Last week I participated in an all-employee meeting during which I shared our philosophy about creating a culture of continuous learning. I was frank when I told everyone that the “training department” will not be able to provide everything people need to be great at their jobs and that each one of us need to make a commitment to our own development. However, even though training cannot be the main solution to our development needs at work, the “training department” can make available resources to help people-development skills. I shared with the group a simple, three-part model for how each one of us can constantly develop our skills and prepare for the next stages in our careers.
Even great employees can get into a performance rut, where the monotony of doing the same thing day in and day out can turn into a sort of mindlessness. Nobody intends to get in a rut, but few people actively seek out the changes that can help them pull out of one. That’s where managers can to step in and give a change-averse employee a kick-start.
About a month ago, I gave up my office and set up in the cubicles with the rest of my employees.
Studies show that diverse teams are more creative teams. But the research is just as clear that having folks with very different backgrounds working together is also a source of conflict, and that teams need solid communication skills to reap the benefits of that diversity.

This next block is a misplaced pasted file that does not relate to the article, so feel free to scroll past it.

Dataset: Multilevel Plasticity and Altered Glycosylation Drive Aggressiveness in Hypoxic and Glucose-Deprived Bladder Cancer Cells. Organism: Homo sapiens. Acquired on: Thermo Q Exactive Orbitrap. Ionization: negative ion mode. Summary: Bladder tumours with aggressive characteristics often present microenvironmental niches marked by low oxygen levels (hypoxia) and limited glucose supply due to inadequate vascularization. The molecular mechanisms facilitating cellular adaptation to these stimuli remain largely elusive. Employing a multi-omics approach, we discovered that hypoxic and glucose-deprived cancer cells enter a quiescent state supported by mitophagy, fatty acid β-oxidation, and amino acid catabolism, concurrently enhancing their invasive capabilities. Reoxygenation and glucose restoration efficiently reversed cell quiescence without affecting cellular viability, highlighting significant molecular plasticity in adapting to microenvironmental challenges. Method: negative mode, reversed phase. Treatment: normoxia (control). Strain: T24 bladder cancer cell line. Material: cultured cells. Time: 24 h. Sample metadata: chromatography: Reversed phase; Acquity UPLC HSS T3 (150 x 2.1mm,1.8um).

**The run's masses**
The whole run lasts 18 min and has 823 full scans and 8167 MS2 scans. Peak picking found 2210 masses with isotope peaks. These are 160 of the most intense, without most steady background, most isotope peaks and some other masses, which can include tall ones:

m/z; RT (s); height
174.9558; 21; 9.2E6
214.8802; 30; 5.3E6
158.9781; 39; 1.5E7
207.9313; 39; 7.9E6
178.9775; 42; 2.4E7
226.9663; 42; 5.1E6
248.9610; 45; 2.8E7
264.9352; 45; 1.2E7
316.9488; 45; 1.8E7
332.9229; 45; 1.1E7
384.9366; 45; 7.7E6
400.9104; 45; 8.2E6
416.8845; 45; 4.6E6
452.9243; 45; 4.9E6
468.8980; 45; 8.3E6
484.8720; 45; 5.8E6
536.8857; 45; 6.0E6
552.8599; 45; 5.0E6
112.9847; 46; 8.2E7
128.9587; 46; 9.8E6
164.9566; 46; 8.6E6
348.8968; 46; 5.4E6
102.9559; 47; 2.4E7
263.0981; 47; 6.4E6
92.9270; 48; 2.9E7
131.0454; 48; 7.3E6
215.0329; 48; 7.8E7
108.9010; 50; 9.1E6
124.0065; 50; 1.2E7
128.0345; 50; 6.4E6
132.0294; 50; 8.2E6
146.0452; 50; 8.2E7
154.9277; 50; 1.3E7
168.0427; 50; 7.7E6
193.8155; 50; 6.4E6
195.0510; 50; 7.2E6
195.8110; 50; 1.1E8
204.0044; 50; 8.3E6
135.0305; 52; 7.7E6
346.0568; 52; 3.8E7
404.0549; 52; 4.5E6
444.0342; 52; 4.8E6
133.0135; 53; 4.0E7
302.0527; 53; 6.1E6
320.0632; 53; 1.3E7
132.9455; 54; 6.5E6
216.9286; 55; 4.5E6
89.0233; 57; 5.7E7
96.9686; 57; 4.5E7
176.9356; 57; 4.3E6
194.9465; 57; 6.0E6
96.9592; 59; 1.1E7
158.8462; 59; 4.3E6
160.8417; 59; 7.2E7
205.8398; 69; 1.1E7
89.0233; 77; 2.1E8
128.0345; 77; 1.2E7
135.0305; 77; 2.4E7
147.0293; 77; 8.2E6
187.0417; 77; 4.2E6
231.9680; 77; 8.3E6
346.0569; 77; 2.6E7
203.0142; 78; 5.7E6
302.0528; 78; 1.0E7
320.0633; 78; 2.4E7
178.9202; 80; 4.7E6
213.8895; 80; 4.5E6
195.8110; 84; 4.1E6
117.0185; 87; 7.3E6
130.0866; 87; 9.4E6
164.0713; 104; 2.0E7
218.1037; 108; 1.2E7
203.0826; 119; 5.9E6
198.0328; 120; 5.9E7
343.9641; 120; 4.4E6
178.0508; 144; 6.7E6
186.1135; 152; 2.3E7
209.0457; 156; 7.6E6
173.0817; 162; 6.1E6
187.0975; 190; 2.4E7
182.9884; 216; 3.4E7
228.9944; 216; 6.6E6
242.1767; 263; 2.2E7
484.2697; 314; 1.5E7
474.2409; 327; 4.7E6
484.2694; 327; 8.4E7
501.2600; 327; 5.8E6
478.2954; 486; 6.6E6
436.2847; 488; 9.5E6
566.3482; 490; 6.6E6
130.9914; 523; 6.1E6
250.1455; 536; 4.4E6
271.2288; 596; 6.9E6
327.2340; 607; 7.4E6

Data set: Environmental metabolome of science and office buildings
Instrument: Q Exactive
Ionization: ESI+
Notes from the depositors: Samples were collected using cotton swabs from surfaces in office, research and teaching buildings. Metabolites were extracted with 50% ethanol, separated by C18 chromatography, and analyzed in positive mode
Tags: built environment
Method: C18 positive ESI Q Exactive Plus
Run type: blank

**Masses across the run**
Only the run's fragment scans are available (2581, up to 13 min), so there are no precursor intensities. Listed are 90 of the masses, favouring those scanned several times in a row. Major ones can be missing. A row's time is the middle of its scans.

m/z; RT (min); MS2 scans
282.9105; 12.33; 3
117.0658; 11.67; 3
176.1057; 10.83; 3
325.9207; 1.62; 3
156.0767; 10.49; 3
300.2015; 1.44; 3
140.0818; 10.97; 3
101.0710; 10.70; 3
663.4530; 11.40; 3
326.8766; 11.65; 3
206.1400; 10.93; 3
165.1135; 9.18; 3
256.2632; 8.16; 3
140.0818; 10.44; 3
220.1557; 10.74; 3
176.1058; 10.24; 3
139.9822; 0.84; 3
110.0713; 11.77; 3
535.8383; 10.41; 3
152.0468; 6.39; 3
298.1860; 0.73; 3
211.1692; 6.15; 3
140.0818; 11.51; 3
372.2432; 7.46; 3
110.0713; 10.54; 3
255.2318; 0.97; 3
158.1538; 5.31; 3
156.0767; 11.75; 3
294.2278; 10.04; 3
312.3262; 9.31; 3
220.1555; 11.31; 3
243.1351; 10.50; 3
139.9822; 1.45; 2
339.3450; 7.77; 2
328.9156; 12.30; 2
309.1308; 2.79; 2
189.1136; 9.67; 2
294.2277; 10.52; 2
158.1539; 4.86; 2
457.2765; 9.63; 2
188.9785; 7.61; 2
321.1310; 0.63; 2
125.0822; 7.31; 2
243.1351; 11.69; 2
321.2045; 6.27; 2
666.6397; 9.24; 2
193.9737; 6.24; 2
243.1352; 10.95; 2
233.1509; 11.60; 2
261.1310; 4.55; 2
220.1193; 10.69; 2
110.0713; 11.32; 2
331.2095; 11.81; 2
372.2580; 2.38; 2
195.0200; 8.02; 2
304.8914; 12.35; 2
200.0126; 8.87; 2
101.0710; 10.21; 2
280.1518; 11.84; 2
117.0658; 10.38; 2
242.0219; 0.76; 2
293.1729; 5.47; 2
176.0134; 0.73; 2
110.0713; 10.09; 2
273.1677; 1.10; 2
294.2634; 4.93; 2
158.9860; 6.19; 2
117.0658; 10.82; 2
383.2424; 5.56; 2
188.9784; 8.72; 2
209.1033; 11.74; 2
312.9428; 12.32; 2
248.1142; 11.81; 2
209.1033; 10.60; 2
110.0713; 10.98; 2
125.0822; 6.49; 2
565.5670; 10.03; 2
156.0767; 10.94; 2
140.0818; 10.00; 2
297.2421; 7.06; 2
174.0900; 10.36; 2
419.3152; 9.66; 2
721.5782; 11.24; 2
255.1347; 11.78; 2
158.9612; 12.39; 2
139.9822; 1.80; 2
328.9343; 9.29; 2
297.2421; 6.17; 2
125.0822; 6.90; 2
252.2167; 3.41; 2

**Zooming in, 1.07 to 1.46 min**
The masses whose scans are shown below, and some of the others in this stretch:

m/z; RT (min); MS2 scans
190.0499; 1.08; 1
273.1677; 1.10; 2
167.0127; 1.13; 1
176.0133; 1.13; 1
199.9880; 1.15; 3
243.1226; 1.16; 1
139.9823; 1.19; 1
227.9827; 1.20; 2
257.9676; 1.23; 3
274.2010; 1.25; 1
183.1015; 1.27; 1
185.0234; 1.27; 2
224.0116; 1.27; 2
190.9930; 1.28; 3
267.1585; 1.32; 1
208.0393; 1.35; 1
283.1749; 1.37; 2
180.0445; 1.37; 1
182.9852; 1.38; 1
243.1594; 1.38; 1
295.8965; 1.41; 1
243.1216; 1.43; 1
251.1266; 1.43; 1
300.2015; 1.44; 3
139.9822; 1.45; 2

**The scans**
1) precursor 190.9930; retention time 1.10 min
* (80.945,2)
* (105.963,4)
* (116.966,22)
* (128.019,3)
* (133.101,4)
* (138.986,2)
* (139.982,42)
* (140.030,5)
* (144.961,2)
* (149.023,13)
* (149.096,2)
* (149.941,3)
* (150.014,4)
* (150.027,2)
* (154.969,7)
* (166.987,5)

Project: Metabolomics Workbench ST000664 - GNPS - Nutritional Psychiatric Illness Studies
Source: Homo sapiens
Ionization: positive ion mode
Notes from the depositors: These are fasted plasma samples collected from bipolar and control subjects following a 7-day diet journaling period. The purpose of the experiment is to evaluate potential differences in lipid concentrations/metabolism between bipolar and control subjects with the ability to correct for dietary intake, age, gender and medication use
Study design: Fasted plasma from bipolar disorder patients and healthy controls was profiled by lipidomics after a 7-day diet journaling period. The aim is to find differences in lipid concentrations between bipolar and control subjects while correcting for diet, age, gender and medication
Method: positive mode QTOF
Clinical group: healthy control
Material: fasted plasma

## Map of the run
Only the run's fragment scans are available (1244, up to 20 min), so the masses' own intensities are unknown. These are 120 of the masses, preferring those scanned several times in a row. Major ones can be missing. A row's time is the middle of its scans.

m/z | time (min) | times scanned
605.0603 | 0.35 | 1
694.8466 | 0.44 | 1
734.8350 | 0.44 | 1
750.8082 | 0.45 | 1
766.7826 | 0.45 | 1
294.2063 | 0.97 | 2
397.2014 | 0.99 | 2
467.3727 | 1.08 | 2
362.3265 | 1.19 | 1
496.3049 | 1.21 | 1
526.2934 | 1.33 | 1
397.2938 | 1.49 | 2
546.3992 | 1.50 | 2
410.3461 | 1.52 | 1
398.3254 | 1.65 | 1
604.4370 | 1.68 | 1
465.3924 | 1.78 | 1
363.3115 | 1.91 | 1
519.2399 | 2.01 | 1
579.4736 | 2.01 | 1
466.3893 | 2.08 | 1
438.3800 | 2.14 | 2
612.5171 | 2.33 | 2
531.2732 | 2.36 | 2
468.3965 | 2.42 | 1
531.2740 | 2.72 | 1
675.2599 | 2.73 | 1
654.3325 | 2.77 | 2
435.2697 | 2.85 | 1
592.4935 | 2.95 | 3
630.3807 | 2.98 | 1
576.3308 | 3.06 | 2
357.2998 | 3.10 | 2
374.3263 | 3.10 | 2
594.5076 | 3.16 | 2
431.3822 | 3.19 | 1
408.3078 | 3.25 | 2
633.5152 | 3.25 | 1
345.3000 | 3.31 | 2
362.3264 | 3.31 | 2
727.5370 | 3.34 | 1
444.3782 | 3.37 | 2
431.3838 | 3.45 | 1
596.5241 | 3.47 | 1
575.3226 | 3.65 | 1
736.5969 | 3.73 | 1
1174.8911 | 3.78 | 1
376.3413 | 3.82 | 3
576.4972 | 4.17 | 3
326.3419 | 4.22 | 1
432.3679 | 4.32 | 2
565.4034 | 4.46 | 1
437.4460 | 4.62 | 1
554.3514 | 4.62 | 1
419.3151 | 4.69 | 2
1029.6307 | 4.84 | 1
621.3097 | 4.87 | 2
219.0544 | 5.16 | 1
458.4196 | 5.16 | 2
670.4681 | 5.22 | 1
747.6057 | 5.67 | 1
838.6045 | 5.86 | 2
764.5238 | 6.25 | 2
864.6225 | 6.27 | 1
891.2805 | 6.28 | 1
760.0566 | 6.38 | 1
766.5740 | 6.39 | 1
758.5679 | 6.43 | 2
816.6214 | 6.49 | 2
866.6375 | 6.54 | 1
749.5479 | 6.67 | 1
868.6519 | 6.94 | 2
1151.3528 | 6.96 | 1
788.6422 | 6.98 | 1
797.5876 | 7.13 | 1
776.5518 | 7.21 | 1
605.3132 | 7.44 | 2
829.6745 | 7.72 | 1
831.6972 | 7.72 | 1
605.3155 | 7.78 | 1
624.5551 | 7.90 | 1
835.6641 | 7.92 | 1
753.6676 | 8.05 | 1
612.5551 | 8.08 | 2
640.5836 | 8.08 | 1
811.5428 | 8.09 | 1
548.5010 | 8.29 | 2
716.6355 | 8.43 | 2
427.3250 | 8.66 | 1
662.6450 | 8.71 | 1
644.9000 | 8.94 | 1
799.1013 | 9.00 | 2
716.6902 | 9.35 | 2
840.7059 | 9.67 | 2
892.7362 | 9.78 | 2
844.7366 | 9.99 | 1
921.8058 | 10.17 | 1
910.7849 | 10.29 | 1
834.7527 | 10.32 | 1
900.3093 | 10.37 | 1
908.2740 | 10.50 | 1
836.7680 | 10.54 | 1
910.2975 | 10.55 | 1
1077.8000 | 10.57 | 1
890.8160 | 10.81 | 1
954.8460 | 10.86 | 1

I thought we all agreed that most of the meetings we attend are a waste of time. We discussed it in the halls, we sent IMs and emails to each other, and we snickered while the boss rambled on for 20 minutes about how hard he'd been working on that critical, can’t fail, top-priority, all-hands-on-deck, it-is-what-it-is, drop-everything-else-you're-doing-to-help-him-impress-the-VP project that no one seems to understand.
We’ve been training employees on several new procedures and approaches recently in my workplace. But what’s been bothering me is the question of why some of these practices, which include really sound and important information, make it into our employees’ workdays, and why others don’t.
For the start of a new year, I thought I would draft a letter you can use with your employees — a way to challenge them to be better in all that they do in 2012. If you like it, please feel free to use it (or edit it as you wish). I find this is also a good message to share with family. Have a happy and successful New Year.
If you aren't yet familiar with the Dunning-Kruger effect you’re missing out (and if you are, you’re bound to be pleased to be reminded of this old friend). It’s an idea that explains so very many aggravating things in the world of business, and perhaps the world in general.
We had our office holiday party last night. Almost everyone came and brought their special someone. We all had a terrific time.
Forget the calendars and Christmas sale TV ads. To my mind, winter only starts when everyone I see on the train in the morning is wearing a scarf. And this week, everyone was. So it must be official – winter’s here, and 2011 is almost over.